This is part of an ongoing series of monthly articles about the implementation of Issue 24 and how you can become involved in the fight for our public safety. Read the last issue on theclevelandobserver.com
By Yugan Sakthi
Into the third month of 2022, the police reforms of Issue 24 — incorporated into the City Charter as Section 115 — continue to be implemented. Key updates include court hearings about the Consent Decree, Mayor Justin Bibb’s first budget, and his 100-day goals.
In the coming days many will be keeping a watchful eye on how the City and the Department of Justice (DOJ) will reconcile the amended charter with the Consent Decree.
Recall that the City and the DOJ entered into a “Consent Decree” in 2015 to reform the Cleveland Division of Police (CDP) after a two-year DOJ investigation that found patterns of unconstitutional policing. Because the Issue 24 reforms were much stronger, yet the DOJ policies hold more power, the two need to be reconciled.
The first hearings on amending the Consent Decree will take place on March 17 at 3:00 pm at the Federal Court House. It will be open the public and, as of now, will only be in-person. This might change, however, as many are hoping that an option to tune-in virtually will be available.
On Tuesday, February 1, Bibb unveiled his proposed budget for 2022. Among numerous changes from former mayor Frank Jackson’s 2021 budget, Bibb’s proposal would allocate significantly more money to Issue 24-related agencies.
Most notably, Bibb proposed $2,116,338 for the Community Police Commission (CPC) and $2,050,438 for the Office of Professional Standards (OPS — the agency that investigates all police misconduct allegations). The amended charter calls for an amount equivalent to 1% of the policing budget to be allocated for the CPC and the OPS, which the proposal seems to follow.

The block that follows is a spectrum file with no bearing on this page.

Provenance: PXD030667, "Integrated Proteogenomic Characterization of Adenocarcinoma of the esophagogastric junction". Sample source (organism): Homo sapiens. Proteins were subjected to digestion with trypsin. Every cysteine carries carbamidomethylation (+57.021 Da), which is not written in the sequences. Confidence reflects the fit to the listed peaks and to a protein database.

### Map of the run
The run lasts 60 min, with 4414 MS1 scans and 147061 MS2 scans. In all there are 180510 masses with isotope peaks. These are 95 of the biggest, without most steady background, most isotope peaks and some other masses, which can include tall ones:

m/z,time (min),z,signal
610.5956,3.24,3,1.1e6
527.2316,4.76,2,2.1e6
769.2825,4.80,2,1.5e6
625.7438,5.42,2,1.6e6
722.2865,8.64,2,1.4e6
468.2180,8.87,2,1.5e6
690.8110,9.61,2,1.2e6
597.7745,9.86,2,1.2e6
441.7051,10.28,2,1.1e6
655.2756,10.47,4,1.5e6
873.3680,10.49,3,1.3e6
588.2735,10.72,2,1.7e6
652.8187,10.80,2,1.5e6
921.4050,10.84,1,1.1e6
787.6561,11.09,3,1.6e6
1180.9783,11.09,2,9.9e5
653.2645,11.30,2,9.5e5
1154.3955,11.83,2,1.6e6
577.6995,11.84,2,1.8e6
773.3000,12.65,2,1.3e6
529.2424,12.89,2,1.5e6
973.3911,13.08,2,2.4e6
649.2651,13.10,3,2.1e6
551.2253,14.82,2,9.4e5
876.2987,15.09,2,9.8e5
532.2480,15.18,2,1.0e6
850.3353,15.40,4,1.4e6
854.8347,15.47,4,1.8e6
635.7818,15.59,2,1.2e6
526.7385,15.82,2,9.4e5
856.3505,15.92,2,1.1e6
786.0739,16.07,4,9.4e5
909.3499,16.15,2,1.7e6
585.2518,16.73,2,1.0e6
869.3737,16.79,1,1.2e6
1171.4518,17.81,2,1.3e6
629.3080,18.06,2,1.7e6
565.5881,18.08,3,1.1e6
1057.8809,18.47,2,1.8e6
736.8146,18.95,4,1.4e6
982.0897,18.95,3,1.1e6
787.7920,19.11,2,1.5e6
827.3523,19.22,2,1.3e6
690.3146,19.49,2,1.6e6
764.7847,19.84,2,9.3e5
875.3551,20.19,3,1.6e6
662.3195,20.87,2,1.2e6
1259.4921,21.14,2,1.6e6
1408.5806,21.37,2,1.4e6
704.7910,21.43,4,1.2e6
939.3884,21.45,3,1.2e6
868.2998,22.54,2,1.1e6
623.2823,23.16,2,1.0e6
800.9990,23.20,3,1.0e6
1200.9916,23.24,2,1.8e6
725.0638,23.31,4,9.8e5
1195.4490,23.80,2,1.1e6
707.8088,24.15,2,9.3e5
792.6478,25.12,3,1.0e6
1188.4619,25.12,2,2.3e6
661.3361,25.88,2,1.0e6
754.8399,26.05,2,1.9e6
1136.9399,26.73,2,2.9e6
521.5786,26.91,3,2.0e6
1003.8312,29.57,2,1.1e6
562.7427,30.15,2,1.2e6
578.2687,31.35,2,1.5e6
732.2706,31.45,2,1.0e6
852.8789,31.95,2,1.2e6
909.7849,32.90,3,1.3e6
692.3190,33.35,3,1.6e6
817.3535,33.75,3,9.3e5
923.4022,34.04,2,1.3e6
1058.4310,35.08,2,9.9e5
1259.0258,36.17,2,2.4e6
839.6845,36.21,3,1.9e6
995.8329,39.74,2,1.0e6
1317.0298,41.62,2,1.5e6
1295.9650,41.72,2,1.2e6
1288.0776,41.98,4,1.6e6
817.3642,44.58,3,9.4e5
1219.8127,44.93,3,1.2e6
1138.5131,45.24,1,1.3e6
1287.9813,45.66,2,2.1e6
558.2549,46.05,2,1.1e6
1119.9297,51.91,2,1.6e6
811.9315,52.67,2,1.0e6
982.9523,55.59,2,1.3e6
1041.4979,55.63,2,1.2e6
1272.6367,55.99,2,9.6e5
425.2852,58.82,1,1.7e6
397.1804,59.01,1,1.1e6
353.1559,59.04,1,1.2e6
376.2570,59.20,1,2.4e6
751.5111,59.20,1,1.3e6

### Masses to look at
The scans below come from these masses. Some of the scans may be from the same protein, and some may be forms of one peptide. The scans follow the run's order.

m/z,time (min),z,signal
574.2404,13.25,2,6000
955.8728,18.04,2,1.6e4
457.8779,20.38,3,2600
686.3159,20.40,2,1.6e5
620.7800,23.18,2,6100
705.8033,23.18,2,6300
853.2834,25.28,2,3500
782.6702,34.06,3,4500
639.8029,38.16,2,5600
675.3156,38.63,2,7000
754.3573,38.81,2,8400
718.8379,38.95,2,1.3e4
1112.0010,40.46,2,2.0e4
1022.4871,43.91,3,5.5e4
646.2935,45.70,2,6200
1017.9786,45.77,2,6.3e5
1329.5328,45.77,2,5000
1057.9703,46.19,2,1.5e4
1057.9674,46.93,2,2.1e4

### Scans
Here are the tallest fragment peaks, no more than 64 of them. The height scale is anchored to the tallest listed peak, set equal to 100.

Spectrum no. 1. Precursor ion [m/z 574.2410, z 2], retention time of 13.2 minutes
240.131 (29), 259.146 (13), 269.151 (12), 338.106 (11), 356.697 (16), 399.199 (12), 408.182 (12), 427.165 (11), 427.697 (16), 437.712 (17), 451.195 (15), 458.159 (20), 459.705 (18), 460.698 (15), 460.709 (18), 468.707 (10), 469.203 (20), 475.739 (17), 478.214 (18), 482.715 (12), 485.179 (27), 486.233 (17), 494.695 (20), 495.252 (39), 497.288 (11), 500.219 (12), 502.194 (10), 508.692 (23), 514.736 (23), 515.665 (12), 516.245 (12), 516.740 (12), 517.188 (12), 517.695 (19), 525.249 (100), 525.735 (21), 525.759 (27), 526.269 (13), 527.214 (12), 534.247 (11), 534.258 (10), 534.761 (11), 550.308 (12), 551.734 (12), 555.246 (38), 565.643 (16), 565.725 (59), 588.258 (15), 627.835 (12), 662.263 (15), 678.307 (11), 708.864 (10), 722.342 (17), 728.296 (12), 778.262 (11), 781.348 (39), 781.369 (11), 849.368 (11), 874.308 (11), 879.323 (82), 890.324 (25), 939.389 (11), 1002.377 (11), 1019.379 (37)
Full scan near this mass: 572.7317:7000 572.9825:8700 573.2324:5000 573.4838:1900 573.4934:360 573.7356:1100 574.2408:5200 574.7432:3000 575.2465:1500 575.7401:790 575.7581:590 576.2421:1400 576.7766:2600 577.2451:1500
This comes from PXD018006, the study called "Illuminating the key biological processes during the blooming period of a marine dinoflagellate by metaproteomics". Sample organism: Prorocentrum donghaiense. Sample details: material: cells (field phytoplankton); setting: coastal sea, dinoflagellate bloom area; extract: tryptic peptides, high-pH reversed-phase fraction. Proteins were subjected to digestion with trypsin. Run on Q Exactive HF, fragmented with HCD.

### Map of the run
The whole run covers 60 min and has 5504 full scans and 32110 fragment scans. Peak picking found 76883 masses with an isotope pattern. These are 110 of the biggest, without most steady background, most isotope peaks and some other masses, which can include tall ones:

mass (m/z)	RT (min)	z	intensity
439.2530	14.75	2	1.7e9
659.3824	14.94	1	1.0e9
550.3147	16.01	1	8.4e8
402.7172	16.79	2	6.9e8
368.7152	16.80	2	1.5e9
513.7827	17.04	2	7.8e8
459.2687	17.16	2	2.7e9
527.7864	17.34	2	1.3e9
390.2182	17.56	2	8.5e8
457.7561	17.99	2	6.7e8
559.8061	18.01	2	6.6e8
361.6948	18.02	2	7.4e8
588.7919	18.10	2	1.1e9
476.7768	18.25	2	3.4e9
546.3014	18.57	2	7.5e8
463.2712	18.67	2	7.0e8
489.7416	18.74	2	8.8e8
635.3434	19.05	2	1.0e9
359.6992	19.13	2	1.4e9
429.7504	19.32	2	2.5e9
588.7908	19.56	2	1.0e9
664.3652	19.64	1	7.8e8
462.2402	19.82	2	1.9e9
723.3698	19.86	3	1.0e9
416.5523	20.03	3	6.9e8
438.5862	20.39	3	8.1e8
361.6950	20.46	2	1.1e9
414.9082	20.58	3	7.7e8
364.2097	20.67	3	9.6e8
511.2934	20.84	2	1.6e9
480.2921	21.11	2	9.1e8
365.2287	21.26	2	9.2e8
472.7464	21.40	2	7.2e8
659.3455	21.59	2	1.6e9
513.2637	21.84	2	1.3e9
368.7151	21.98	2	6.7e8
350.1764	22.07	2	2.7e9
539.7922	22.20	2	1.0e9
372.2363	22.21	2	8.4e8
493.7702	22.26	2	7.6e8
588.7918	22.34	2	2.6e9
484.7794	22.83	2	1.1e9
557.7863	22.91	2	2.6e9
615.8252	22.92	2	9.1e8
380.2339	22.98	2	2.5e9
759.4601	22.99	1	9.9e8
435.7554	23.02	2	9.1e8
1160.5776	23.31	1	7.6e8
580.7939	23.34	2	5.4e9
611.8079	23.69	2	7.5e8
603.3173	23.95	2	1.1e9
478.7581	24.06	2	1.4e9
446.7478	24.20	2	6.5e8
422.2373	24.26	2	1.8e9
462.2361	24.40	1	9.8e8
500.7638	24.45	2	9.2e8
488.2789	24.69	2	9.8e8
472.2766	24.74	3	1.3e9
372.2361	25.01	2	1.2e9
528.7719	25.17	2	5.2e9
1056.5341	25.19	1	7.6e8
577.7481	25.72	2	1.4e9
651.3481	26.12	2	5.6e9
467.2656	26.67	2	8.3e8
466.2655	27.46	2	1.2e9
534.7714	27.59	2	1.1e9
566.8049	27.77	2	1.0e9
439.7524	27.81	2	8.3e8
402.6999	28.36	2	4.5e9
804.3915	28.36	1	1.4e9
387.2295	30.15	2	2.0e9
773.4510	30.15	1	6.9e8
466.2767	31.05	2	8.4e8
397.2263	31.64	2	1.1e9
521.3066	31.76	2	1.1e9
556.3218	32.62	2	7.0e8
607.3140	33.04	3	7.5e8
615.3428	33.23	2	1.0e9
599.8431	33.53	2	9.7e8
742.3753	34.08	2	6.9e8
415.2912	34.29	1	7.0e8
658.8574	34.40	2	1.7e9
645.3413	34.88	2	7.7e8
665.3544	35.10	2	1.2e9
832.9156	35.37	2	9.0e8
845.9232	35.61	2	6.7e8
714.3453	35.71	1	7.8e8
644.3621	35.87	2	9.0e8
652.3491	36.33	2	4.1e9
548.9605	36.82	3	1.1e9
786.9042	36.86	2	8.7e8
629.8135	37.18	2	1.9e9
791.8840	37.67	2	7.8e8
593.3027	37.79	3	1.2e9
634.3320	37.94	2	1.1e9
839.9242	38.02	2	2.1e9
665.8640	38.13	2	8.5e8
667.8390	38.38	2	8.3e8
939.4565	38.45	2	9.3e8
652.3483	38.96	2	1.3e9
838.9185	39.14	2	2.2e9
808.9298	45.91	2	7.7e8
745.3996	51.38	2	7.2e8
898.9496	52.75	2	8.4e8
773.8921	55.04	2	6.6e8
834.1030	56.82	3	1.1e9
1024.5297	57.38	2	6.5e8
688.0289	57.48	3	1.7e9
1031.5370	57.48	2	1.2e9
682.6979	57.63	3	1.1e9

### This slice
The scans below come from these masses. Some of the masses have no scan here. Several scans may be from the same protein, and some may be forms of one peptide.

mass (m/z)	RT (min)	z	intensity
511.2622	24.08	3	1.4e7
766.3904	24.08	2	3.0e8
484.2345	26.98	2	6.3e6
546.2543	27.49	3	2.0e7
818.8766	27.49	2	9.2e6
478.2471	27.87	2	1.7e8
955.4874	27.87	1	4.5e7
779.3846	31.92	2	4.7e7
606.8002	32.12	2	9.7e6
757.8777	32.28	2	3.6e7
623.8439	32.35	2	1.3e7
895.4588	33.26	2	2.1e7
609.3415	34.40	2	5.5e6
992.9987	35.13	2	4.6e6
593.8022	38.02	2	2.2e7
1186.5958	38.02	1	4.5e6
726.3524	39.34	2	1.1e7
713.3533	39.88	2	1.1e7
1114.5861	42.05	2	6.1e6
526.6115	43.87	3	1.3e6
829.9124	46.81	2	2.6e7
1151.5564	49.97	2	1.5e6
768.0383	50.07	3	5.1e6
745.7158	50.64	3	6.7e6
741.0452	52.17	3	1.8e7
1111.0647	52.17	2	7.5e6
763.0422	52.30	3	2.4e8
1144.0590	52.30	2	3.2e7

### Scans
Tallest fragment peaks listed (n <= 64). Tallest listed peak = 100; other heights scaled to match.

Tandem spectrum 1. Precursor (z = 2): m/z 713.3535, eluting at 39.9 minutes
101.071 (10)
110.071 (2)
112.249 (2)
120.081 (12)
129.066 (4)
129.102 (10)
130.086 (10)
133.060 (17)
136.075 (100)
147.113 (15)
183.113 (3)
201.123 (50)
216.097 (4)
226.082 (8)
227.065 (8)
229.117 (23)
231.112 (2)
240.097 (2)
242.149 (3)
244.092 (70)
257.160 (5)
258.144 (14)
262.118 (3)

With an increase of $1,588,014 and $629,042, respectively, these would be significant funding boosts to both agencies. And, according to the amended charter, half of the CPC’s budget will go towards grantmaking efforts for community programs and alternatives to policing.
The proposed budget also calls for $182,233 for the Citizen Police Review Board (CPRB), a $21,342 increase from 2021.
The deadline for City Council and the mayor to reach a budget agreement is April 1. Budget hearings began on Tuesday, February 22.
100 Day Goals
Bibb also outlined his goals for his first 100 days in office. Many of them concern the implementation of Issue 24 measures, including resolving Consent Decree overlap, launching a task force to design a neighborhood-based community policing model, and launching police reforms focused on Cleveland youth.
The complete list of goals can be found on the mayor’s website at mayor.clevelandohio.gov/#tracker-section
What Can You Do?
Both the Civilian Police Review Board and the Community Police Commission hold meetings that are open to the public.
The CPRB holds its meetings on the second Tuesday of each month. The next one will be on March 8th at 9:00am. You can find live streams on the OPS website at: https://www.clevelandohio.gov/CityofCleveland/Home/Government/CityAgencies/OPS.
The CPC holds meetings specific to each police district. You can find a schedule of meetings on the CPC website at https://clecpc.org/get-involved/calendar/. Click on a specific event on the page to find which police district your community is a part of.
Finally, if you have any questions or would like to request specific information to appear in next month’s Issue 24 update, please do not hesitate to reach out to The Cleveland Observer at info@theclevelandobserver or on the website under “Spot It! Post It!” at the top of the page.